Gingerbread Death Star celebrates the holidays in a galaxy far, far away

Kim Jones and her son, Theo Risdale, made a gingerbread Death Star and surrounded it with X-wings, TIE fighters and Star Destroyers to celebrate the holidays and final trilogy of the Skywalker saga.

'It's actually really fun having it be something our family can share'

Kim Jones and her son, Theo Risdale, built this gingerbread Death Star to celebrate the holidays and the final movie in Star Wars' sequel trilogy. (Christine Rankin)

Gingerbread and nougat X-wings, pretzel TIE fighters, and gingerbread Star Destroyers fly around a Death Star in a sugary sweet tribute to the Star Wars franchise. 

Every year, Dundas resident and McMaster University professor Kim Jones, and her eight-year-old son, Theo Risdale, make a gingerbread masterpiece. 

This holiday season, to celebrate their shared passion for Star Wars and the release of Star Wars: The Rise of Skywalker, Jones and Theo took on the infamous Death Star.

Theo came up with the idea, and the family spent three weekends creating a Star Wars scene, this week put on display at his school, Dundas Central, in suburban Hamilton.   

The Death Star is made out of gingerbread and filled with rice krispies to keep it strong. (Christine Rankin)

They made 'half' a Death Star out of gingerbread, which they baked over a bowl to get the right shape and filled with Rice Krispies — Theo's favourite part. The whole thing was covered in grey icing.

More than two dozen ships battle atop skewers and Darth Vader's TIE fighter, Theo's favourite ship, falls from the sky in the back. Candy canes shoot out of the Death Star's front, coming together in a beam that threatens to destroy a planet.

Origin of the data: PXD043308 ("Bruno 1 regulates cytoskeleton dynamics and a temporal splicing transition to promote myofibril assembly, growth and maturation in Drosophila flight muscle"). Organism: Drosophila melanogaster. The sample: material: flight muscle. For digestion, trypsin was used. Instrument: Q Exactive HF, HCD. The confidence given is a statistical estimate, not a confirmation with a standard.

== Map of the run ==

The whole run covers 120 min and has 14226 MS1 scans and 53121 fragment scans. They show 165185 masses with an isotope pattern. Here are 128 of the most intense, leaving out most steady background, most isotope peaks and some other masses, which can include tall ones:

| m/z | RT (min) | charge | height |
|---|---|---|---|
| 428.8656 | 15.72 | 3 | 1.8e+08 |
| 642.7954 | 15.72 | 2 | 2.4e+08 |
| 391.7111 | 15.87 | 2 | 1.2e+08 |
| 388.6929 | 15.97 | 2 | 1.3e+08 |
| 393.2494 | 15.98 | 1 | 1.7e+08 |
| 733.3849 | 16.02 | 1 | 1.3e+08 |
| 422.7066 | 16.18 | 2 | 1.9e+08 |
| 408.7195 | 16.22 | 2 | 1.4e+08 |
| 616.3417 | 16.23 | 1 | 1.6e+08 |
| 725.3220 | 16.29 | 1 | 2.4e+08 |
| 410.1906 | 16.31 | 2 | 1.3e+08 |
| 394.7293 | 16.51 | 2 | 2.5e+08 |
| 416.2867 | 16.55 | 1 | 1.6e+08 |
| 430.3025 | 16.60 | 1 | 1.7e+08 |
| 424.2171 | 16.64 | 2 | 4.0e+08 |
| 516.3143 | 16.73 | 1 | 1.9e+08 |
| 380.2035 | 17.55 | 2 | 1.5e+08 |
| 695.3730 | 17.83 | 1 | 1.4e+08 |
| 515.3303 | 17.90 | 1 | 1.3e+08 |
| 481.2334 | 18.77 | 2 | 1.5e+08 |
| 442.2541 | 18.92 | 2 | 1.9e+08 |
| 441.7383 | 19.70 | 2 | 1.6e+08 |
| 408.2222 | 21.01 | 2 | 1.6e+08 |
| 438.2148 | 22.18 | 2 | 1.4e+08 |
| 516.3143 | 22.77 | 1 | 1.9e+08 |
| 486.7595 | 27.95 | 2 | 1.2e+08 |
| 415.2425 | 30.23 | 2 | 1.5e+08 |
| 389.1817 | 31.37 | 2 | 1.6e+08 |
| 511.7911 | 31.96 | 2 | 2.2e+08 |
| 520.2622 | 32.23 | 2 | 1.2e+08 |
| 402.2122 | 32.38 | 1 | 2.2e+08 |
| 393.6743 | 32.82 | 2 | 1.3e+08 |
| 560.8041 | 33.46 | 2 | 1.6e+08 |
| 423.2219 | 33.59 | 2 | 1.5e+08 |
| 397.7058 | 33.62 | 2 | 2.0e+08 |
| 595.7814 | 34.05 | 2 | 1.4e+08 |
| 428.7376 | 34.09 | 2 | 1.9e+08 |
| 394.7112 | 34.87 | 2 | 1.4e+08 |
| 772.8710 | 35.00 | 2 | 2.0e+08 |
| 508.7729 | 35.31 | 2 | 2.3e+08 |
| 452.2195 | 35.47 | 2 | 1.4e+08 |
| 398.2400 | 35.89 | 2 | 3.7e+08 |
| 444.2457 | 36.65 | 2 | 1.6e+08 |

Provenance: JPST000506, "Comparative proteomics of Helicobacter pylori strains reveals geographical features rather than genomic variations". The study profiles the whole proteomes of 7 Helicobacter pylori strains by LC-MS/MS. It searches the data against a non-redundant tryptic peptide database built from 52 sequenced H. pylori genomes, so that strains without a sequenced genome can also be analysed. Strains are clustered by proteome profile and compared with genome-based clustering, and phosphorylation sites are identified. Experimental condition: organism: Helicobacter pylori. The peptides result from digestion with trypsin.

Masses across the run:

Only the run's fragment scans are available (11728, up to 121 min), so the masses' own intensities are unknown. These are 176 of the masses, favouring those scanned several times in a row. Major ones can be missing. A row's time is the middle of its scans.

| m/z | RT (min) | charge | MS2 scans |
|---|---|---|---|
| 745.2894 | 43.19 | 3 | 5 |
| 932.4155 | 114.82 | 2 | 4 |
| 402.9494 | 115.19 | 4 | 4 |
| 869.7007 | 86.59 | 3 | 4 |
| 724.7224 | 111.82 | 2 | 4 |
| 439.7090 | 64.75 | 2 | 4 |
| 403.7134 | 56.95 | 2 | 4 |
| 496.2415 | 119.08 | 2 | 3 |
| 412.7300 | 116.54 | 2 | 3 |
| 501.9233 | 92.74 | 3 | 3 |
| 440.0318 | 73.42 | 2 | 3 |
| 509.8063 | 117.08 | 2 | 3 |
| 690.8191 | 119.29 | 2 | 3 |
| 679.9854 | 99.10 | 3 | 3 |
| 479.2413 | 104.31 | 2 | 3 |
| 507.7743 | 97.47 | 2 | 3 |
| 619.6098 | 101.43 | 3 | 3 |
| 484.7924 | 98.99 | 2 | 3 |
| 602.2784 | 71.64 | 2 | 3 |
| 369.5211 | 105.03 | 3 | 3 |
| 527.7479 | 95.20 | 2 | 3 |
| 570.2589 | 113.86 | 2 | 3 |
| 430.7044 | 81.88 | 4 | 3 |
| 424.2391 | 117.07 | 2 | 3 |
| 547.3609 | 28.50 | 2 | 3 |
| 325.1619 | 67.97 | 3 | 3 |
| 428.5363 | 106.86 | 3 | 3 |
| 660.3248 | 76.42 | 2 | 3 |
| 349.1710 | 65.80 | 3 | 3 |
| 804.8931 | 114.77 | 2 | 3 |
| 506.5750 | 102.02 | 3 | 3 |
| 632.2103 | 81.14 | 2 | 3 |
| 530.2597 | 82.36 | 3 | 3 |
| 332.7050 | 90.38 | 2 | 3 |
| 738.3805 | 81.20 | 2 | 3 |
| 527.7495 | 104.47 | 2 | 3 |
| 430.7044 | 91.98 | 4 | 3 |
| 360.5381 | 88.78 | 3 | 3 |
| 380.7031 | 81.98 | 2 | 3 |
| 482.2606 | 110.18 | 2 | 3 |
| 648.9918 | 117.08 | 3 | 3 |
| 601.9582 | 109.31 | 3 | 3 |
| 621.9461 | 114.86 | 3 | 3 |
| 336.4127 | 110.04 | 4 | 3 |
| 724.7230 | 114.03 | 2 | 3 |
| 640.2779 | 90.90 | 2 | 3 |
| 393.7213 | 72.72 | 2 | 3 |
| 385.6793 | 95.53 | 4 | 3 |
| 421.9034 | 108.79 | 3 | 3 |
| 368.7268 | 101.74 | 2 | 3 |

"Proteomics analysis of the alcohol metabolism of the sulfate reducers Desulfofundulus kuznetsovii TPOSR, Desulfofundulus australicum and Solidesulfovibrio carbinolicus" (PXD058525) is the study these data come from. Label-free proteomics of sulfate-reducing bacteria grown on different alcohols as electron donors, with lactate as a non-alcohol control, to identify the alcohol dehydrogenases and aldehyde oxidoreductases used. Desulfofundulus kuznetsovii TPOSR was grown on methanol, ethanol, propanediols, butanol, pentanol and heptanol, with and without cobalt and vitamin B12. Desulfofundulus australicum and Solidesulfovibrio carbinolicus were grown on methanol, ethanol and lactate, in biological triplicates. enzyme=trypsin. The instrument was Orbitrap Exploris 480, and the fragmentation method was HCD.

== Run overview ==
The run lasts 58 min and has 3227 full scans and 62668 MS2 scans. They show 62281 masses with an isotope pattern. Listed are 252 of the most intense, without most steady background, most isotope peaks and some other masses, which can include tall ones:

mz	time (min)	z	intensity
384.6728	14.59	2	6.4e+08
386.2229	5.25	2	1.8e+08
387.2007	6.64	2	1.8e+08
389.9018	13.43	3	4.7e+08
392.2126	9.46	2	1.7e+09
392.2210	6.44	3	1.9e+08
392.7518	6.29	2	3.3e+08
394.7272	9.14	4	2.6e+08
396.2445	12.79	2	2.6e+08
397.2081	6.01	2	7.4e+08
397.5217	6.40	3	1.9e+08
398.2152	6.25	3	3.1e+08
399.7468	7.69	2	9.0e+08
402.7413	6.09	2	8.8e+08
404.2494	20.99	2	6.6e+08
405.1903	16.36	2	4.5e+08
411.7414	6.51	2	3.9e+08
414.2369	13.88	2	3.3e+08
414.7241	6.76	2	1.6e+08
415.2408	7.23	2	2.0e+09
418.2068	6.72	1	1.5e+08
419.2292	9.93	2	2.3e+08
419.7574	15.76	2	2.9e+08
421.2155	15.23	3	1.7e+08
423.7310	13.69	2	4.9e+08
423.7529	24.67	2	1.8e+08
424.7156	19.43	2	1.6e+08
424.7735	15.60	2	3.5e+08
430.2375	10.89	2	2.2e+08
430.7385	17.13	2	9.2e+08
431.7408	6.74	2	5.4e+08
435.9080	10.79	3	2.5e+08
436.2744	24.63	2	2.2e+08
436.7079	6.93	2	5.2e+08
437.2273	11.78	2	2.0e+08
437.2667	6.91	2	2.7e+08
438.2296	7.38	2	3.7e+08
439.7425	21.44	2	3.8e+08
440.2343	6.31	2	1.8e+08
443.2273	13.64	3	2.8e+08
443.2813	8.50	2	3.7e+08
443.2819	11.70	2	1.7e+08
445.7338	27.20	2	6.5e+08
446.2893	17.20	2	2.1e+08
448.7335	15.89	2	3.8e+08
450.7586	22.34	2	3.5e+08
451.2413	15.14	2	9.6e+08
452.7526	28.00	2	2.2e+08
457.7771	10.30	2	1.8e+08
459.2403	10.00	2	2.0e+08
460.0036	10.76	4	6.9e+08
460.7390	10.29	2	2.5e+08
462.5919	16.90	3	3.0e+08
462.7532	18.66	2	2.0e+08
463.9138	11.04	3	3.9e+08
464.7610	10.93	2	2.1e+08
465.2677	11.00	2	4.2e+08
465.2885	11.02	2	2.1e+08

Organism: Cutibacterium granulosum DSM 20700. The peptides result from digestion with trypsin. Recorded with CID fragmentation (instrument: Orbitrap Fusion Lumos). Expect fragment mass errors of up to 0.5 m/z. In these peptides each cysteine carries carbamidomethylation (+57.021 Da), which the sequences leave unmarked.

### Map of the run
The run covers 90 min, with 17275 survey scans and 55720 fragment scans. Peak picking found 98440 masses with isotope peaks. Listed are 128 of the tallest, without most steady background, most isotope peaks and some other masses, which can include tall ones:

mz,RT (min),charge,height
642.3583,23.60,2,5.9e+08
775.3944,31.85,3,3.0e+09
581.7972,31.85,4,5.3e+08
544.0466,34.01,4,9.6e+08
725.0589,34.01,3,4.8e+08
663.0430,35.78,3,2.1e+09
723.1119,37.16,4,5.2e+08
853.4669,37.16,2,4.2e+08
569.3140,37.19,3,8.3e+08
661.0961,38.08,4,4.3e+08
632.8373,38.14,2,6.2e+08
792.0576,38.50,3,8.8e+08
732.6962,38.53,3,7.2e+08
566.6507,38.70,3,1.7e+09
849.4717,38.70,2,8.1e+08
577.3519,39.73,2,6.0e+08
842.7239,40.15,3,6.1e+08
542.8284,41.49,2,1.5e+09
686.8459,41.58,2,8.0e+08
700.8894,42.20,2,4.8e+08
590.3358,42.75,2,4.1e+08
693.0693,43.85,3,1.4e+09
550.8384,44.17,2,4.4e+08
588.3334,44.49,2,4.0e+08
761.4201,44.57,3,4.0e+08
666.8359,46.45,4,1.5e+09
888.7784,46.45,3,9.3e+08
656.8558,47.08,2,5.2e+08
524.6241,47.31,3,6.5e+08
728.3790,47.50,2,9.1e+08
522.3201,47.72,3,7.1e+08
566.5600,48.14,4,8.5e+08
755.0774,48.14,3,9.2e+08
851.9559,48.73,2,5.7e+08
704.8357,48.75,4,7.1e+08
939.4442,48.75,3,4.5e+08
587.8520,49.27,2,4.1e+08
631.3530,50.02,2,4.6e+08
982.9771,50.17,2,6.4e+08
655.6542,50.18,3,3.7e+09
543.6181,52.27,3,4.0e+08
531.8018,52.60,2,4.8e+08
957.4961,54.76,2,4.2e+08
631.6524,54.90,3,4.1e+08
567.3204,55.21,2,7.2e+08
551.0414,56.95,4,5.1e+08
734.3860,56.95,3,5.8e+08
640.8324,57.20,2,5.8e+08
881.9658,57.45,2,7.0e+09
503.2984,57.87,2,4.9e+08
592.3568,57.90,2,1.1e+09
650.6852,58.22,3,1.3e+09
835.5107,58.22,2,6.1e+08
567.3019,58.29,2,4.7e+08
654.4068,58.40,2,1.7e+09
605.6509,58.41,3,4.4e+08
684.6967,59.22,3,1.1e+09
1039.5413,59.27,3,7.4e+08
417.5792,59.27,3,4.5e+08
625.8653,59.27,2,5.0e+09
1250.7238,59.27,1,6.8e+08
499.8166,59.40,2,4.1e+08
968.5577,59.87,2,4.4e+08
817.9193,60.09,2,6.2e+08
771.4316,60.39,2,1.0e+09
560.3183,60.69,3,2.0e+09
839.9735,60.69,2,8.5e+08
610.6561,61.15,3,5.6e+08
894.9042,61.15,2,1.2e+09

It took a two-hour trip to Bulk Barn to get the best possible wings for the TIE fighters and proper nose for the X-wings.

"We played around with a few different iterations to make sure they were in the right scale, to make sure that they looked right," said Jones.

"We actually ended up with a fair bit of leftover candy because we tried to pilot a few different things and they weren't so successful."

The Millennium Falcon speeds through crashing Star Destroyers, which are ablaze in cheese puffs flames. (Christine Rankin)

For Jones, A New Hope was among the first movies she saw in theatres and sparked her lifelong love for R2-D2, its cantina scene, and "kick-butt" women like Princess Leia. 

"I've had a love of Star Wars for all my life," she said. "It's actually really fun having it be something our family can share and I'm pretty happy [my son and partner] like it as much as I do." 

Theo says he likes it because of all the fighting in space. But he also likes that it keeps him coming back every time. 

"It's a cliffhanger every movie," he said. "Once you watch the first, you gotta watch every single other one."

Jones said it took a two-hour trip to Bulk Barn to figure out what candies would work best so the ships were as accurate as possible. (Christine Rankin)

While the moral stories might be cut and dry, Jones said, there's something charming about entertainment where the audience knows who's evil. 

"It's very much a good versus evil universe," she said. "There's not a lot of shades of grey in it, which can be refreshing in times where it's harder to tell what's good and what's bad." 

The Death Star will succumb to Theo and his classmates, who will break it apart and eat it before heading on holiday break. 

Jones and Theo said hello to the holiday season and goodbye to the Skywalker saga with their gingerbread Death Star. (Christine Rankin)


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